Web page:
German Regulator Backs Google Over Publishers, As Europe Gets Embarrassing

German regulators will not pursue a complaint brought against Google by a group of publishers for giving users access to their news articles.

A number of German publishers, including Axel Springer and Burda, brought the action under a group called VG Media to demand Google pay them for making their articles available to the public on the search engine without paying them.

But Andreas Mundt, president of Germany’s Federal Cartel Office, said in a statement on Friday that: “Sufficient suspicion is always necessary to initiate an abuse procedure. The complaint from VG Media did not establish this.” In other words, there’s no suspicion of abuse – Google is just doing the job of a search engine. Duh.

German legislation came into effect a year ago stating that publishers can stop search engines from using their news articles beyond very short excerpts.

The cartel office has ruled that the scope of that legislation is not entirely clear, but it would continue to monitor Google’s treatment of publishers’ and launch anti-trust proceedings if that was warranted.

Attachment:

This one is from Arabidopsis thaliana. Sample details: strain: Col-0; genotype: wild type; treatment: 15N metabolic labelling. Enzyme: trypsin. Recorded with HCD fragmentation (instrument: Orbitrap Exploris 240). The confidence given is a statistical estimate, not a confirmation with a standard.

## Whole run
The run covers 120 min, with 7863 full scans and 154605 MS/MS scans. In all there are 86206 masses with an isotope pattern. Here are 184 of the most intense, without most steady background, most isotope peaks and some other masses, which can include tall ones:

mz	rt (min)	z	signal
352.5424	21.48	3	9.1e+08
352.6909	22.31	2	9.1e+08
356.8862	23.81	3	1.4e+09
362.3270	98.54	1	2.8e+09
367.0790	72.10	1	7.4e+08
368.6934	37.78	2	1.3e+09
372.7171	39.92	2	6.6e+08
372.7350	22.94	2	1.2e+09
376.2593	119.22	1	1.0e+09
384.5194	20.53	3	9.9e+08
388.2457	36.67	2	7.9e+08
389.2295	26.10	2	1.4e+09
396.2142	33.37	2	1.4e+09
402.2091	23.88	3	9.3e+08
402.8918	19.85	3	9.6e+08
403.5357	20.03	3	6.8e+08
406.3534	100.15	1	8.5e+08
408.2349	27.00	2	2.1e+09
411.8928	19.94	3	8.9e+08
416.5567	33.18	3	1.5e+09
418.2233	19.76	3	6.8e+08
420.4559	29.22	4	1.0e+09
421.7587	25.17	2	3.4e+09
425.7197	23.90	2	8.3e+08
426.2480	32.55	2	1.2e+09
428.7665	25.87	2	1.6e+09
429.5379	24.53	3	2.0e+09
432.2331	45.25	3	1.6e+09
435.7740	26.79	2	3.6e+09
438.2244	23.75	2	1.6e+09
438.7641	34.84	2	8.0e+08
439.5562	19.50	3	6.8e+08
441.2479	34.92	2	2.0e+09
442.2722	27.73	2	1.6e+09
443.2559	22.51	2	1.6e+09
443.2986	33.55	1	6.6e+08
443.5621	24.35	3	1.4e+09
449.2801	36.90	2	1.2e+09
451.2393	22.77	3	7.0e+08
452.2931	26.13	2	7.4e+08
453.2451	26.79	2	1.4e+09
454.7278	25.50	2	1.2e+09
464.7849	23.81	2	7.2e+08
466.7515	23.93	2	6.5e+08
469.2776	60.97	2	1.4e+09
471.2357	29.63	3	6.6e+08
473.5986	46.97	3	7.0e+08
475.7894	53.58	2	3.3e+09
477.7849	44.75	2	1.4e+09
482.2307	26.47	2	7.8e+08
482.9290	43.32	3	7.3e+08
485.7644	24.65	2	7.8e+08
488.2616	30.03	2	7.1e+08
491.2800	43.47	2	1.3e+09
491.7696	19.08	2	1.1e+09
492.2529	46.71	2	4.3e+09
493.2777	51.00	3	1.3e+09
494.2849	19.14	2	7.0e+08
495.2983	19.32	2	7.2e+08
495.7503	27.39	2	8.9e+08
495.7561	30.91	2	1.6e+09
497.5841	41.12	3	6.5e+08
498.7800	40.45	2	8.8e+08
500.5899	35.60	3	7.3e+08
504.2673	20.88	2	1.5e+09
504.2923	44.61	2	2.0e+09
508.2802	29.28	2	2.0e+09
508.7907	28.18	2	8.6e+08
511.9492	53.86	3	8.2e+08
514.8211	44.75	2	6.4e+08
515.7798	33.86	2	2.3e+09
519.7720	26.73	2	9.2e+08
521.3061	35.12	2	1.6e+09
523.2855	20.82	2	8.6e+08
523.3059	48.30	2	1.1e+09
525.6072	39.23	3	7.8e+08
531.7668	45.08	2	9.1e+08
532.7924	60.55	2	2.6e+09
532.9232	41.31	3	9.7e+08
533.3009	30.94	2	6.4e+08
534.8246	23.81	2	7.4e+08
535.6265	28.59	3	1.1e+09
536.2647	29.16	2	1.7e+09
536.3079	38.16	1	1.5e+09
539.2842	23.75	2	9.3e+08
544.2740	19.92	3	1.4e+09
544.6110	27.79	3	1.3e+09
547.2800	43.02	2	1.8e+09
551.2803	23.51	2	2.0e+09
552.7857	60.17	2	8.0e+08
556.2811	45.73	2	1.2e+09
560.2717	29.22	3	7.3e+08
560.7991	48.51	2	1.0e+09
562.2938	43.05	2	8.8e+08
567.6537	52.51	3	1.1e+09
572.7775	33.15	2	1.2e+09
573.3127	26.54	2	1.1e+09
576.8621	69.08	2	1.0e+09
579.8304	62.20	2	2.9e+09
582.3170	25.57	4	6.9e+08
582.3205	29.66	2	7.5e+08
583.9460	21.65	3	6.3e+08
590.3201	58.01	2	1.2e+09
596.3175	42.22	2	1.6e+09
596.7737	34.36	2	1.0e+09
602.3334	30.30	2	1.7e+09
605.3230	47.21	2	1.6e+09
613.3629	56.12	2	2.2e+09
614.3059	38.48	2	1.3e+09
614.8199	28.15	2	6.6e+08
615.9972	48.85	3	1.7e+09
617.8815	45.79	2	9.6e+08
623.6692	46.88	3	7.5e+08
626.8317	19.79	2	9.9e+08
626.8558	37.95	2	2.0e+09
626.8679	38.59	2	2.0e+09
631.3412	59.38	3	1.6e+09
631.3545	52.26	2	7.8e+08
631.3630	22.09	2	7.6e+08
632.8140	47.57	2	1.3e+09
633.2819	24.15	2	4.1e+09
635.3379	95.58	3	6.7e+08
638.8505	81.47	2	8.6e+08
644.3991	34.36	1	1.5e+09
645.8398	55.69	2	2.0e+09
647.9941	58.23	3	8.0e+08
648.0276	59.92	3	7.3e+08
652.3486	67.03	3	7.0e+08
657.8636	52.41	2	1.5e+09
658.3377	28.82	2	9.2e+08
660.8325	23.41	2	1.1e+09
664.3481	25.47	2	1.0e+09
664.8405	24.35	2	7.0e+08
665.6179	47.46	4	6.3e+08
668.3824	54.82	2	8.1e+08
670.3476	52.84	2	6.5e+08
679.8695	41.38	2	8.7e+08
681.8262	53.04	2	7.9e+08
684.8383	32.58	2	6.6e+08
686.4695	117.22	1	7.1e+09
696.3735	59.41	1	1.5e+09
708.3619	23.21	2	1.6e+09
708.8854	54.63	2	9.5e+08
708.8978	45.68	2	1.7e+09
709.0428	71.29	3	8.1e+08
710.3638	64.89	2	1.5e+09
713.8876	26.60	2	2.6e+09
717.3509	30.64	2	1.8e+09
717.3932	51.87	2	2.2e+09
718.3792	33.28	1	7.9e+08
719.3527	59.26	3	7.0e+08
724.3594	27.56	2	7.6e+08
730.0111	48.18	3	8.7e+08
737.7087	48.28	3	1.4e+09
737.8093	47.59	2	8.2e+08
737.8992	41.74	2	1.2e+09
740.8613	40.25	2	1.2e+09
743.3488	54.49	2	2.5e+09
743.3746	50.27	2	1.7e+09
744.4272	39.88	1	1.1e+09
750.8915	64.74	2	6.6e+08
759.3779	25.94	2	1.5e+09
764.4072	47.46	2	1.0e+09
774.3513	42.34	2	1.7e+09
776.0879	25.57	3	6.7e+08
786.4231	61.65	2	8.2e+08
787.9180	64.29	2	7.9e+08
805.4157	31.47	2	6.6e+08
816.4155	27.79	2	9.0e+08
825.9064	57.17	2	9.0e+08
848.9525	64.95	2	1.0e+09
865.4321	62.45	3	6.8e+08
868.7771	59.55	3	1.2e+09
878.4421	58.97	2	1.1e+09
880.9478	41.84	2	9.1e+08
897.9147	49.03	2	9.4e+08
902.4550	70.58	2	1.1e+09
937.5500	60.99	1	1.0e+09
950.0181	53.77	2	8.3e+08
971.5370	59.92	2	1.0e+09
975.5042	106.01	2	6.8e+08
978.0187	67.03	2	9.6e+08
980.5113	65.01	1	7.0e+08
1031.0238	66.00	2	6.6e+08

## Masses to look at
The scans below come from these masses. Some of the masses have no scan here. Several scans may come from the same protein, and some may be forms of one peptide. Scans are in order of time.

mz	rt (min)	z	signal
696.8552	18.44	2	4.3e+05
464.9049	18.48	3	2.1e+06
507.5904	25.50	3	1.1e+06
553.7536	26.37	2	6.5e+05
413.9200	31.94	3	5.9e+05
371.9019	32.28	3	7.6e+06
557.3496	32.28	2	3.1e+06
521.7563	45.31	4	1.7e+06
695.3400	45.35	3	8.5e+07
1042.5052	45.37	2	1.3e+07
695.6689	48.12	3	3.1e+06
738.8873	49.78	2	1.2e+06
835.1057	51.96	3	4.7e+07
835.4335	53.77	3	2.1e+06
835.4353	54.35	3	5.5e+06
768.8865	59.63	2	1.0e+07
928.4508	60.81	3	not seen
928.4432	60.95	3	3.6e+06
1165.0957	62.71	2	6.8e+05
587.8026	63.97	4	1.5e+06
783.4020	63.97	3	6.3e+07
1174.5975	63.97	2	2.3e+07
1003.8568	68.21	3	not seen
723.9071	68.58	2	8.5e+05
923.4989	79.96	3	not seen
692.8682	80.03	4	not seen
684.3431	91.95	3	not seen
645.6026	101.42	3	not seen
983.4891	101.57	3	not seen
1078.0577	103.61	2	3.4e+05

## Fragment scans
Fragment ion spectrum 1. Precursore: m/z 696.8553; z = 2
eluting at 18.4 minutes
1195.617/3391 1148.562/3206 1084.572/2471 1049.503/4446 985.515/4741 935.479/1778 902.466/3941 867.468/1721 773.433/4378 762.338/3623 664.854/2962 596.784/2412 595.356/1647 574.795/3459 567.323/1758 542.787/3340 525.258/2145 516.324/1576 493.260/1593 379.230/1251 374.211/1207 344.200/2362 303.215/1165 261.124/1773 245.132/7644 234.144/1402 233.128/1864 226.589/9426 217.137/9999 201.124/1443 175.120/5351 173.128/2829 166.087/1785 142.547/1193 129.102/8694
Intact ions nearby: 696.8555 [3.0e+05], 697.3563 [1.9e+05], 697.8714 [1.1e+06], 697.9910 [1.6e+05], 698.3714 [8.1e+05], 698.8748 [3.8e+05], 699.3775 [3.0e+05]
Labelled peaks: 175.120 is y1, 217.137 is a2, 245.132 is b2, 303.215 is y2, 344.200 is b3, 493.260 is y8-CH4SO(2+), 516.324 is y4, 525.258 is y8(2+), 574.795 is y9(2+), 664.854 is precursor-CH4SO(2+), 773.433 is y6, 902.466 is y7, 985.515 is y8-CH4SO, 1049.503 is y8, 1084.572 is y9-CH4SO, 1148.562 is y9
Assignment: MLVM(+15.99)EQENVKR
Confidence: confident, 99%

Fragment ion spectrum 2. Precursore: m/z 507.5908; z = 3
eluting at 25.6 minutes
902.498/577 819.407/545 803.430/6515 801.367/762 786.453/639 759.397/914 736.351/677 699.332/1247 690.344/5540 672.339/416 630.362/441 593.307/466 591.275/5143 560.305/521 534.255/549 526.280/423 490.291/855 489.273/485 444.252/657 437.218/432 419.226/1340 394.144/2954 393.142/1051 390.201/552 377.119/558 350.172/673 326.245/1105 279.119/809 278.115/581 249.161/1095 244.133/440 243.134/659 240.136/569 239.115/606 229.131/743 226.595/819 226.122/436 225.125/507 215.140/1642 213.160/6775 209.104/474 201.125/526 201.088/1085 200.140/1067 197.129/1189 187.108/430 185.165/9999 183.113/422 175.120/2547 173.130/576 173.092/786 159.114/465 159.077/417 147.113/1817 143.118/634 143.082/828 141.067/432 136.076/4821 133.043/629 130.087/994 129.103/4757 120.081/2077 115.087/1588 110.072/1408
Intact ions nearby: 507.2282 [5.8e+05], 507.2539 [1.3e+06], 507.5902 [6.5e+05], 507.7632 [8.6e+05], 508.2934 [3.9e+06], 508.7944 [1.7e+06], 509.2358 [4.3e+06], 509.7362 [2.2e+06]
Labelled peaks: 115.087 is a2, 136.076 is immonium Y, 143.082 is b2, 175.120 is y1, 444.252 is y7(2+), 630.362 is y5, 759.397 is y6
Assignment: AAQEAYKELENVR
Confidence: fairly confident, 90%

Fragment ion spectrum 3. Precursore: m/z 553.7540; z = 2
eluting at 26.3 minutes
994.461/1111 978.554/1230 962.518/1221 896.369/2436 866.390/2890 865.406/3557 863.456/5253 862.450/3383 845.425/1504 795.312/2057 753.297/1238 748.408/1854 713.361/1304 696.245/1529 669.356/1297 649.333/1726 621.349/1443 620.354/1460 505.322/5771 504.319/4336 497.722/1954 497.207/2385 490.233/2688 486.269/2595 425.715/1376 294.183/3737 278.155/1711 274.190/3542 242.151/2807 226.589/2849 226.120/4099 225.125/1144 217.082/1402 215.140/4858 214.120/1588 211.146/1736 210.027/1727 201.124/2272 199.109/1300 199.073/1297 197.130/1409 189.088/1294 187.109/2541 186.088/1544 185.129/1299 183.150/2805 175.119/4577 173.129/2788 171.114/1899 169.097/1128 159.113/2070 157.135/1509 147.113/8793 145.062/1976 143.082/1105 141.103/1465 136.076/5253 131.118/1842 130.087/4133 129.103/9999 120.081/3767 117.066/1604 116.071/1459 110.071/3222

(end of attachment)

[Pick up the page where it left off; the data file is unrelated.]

In contrast, Spain has passed a law requiring news aggregators such as Google News to pay publishers a fee if they link to their content. Supporters say it will prevent copyright infringements. Opponents say it limits freedom of expression. However, no-one is quite sure how the Google Tax will work.

And guess – what? Spain was where the “right to be forgotten” began, with the European Commission recently ruling that individuals can demand Google remove unfavourable links about them from search results displayed in Europe. The ruling does not apply to, which is where I find myself search much more these days…

Frankly, some European countries’ attitude to the Internet is becoming embarrassing. I’m sure George Orwell would be shaking his head right now. As least this German regulator seems to get it.